NSW in 2023 is going to be a fascinating election. Let’s hope we see some genuine polling!

  2. This being a polling blog, some may be interested in these results out of Ukraine, reported in the Kyiv Post

    “According to the poll results, the desire to keep fighting has only grown across Ukraine. In March 2022, 74 percent believed that Ukraine should stay in the war until all its territories are liberated, versus 16 percent who said Ukraine should only fight until the territories that were free prior to Feb. 22 were liberated.

    In the new poll that number has risen to 85 percent, who believe the war should not be over until every inch of Ukraine is free, again; versus just 9 percent who are willing to accept the territory that was lost in 2014.”

    “ A decade ago, in 2012, 27 percent of Ukrainians supported the return of nuclear weapons to Ukraine, with 56 percent opposing such a move.

    According to the new poll, 53 percent support Ukraine rearming itself with nuclear weapons, with 43 percent of those polled disapproving.”

    “ Asked about how to best deter future Russian attacks on Ukraine, 61 percent of those polled bet on Ukraine’s NATO ascension; 50 percent on the nuclear disarmament of Russia; and 34 percent for both Ukraine joining the EU and for guarantees from the West of weapons for Ukraine.”

    “ The poll was conducted on Nov. 20-21, 2022, across all free regions of Ukraine, using Computer Assisted Telephone Interviewing. The margin of error was > .031 and the confidence interval was 0.95.”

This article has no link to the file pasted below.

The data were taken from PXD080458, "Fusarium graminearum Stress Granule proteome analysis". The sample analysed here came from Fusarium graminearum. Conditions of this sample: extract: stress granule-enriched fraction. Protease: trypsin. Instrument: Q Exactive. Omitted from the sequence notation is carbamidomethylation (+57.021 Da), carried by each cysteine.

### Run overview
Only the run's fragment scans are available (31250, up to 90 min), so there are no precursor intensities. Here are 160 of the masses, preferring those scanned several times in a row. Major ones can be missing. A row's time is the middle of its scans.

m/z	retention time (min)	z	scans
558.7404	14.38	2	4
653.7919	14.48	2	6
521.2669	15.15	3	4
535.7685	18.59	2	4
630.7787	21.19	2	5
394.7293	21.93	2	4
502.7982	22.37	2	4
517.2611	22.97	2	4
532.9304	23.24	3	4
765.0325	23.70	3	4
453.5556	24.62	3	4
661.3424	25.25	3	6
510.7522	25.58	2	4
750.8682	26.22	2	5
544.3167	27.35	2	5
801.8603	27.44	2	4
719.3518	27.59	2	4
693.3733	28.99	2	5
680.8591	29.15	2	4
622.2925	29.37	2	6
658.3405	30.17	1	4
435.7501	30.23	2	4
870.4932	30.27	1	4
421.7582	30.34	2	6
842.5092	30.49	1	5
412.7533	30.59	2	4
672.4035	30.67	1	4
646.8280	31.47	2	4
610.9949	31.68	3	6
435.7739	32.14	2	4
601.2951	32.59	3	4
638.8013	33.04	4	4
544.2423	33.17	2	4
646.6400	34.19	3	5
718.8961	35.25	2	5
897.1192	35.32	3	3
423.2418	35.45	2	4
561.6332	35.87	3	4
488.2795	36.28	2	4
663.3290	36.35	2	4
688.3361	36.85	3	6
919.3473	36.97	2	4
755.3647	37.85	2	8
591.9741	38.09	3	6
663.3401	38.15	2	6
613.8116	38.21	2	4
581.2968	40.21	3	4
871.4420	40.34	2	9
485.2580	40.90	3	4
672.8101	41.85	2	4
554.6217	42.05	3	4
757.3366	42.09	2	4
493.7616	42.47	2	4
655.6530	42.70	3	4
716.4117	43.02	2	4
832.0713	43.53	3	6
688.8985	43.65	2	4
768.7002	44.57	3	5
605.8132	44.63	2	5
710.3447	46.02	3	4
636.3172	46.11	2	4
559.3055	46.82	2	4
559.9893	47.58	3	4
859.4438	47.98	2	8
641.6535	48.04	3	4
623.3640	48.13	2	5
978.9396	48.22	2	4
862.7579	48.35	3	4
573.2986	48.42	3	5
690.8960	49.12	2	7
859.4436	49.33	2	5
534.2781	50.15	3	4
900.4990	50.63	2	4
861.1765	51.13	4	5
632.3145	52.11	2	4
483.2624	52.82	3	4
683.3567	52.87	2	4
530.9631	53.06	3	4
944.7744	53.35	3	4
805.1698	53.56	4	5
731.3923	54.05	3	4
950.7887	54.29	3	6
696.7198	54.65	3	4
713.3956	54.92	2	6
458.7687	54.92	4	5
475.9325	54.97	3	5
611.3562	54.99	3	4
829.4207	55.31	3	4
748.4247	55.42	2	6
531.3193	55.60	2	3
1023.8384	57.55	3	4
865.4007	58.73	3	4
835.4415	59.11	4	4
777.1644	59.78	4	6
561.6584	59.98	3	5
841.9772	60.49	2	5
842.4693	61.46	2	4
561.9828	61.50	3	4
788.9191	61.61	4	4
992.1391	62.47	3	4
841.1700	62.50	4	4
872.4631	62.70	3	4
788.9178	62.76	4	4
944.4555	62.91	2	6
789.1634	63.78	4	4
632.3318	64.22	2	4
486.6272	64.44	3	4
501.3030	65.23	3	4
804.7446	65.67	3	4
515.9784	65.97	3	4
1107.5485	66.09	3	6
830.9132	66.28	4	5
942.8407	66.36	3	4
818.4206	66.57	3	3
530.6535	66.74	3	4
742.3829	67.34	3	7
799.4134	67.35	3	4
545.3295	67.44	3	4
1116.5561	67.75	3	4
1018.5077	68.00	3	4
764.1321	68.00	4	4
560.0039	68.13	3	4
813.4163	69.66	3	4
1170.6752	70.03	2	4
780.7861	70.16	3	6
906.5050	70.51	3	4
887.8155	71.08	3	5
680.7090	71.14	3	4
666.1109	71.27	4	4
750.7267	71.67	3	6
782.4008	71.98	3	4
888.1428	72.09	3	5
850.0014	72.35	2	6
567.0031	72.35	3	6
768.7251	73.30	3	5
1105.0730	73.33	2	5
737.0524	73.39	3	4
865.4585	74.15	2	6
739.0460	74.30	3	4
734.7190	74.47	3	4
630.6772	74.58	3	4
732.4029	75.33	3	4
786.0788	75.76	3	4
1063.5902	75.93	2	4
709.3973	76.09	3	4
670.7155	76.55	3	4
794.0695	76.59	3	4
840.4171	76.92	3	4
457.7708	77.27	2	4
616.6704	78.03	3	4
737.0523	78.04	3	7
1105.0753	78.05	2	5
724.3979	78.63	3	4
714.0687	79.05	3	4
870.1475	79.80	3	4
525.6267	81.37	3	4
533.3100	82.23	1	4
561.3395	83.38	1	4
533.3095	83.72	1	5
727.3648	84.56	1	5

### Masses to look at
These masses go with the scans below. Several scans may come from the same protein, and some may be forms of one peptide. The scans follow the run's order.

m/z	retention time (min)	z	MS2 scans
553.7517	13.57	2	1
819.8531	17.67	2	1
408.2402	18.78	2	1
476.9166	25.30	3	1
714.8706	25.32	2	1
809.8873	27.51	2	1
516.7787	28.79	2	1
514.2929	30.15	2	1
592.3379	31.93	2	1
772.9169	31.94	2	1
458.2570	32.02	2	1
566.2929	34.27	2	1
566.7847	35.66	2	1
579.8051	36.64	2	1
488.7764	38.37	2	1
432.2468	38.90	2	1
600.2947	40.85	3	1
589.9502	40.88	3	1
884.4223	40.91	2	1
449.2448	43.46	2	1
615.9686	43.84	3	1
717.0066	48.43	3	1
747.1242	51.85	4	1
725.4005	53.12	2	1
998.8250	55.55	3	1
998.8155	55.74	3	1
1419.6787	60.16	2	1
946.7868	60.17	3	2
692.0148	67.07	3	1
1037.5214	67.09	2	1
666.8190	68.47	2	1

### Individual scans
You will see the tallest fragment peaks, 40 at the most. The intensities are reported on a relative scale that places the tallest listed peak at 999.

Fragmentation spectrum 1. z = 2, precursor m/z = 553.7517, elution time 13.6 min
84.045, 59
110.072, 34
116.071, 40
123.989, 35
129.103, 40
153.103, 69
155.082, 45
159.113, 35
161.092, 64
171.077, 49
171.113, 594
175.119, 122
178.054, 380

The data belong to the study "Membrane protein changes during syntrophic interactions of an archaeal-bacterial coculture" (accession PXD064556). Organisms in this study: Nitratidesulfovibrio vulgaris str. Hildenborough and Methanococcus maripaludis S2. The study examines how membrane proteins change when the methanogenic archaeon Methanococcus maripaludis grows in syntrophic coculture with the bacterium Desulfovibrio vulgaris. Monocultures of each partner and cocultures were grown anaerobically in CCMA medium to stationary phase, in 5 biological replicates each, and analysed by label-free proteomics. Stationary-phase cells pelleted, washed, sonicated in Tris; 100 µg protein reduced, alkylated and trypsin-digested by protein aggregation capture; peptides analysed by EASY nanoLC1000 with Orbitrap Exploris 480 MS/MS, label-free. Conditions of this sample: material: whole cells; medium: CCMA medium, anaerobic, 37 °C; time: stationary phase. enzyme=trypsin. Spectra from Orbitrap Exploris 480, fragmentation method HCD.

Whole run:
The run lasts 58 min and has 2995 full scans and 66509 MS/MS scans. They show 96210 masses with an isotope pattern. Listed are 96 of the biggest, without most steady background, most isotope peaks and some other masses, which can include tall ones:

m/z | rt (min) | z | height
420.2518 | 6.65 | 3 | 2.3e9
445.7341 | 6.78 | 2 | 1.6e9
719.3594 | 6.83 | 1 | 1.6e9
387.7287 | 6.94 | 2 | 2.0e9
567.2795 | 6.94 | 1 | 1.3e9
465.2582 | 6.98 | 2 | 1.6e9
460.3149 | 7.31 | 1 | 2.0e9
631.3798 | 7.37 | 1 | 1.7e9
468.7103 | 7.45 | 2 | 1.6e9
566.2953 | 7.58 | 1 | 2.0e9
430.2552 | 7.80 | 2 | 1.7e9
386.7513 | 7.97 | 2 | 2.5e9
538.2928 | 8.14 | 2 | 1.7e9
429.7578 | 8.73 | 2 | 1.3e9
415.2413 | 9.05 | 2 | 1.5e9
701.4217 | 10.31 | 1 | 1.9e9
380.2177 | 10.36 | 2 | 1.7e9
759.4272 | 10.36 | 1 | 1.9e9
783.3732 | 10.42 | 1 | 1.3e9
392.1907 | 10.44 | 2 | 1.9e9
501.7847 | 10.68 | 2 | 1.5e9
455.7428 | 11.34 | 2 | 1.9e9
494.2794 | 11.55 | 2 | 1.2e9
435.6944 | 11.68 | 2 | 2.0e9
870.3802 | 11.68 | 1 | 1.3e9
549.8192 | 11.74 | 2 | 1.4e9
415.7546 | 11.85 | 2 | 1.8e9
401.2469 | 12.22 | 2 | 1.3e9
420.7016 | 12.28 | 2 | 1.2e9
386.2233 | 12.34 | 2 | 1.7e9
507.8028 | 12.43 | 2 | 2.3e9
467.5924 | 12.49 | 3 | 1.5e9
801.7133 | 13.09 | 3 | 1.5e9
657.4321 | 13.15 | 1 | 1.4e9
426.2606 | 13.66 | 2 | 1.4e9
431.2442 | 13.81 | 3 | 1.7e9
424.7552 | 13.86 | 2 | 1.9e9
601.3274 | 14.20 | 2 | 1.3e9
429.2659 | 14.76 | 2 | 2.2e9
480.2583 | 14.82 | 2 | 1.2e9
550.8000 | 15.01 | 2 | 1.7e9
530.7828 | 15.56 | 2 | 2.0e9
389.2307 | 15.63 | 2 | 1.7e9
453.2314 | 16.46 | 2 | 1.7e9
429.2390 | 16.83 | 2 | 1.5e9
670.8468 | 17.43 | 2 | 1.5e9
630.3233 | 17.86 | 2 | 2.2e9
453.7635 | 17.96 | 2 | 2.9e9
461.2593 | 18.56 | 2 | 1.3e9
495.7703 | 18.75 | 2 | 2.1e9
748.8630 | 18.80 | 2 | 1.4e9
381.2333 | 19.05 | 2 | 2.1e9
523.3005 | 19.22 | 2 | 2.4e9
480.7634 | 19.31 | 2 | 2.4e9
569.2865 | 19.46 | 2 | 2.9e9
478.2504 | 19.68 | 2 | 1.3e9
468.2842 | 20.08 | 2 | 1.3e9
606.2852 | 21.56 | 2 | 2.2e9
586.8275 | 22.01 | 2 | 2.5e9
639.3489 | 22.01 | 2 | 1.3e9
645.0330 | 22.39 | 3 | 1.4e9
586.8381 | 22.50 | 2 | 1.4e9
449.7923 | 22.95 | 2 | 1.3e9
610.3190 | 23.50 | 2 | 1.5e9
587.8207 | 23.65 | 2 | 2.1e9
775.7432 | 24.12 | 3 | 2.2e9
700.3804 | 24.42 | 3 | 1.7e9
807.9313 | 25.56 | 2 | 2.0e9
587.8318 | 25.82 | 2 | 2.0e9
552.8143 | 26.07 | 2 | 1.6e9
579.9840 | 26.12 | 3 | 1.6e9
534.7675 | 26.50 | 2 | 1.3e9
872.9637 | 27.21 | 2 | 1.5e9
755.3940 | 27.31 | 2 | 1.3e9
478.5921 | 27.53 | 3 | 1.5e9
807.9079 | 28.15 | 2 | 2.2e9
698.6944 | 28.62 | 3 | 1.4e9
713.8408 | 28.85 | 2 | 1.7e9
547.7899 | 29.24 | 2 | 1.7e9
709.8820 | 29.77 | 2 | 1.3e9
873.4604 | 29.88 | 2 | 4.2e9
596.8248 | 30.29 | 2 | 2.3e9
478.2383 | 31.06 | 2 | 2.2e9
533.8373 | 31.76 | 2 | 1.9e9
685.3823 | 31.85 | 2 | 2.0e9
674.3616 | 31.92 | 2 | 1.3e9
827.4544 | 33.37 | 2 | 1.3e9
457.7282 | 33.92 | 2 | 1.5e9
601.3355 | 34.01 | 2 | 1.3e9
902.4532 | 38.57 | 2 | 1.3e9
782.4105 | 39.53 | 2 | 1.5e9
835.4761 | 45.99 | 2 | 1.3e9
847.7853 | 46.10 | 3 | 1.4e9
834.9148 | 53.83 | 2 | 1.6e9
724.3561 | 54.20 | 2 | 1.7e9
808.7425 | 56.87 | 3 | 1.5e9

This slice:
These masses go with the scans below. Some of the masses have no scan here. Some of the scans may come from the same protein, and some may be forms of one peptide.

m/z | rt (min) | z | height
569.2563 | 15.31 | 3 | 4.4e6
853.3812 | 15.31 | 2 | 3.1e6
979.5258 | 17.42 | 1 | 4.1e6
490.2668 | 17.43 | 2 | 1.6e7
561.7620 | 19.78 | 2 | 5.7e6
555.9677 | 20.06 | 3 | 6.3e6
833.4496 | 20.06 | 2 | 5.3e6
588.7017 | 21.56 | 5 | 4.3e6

Question for the statistically savvy here (of which I am not one): can you work backwards from these last-mentioned facts about the poll to deduce the sample size? Also note that the report says nothing at all about the provenance of the poll.

  3. Labor should win in NSW, lots of factors in its favour. But you just have that reservation in the back of your mind. I think it’s because while the Government is old, it hasn’t really entered into the fiasco vortex, having stabilised after Bailaro.

  4. Macarthur ,
    Strategic bombing only work hardens a populace. The winter will be cold for Ukraine and they’ll be fighting fit and strong on the other side of it. It’s was a mistake for Russia to cut off their power.

    For a confidence interval of 95% for the Ukrainian population of 43M, you need a sample of about 10600 people.

    Edit, sorry missed that last margin of error, the sample is probably up around 20K.

  5. ‘Although a politics lecturer from years ago used to say ‘whoever holds Ballarat and Bendigo holds Victoria’. As good a truism as any I think.’

    Wasn’t true under Ballieu.

  6. C@tmomma @ 10.59pm
    The pre-selected candidate for Terrigal may have star quality, but as one who resides at North Avoca, didn’t even know that we had a Labor candidate, yet.
    The total collapse of local newspapers and most of regional Radio @ Television, being relay stations for City based media, has made local campaigning difficult.
    Star or not, I would really appreciate having a non-Tory local member, again.
    My little part of the Central Coast hasn’t had a Labor representative, since 1988, when Brian McGowan, made electoral history by losing two seats at the same election.
    I would like to share your enthusiasm for Terrigal, but based upon the last 34 years – I am resigned to another 4 years of Torydom.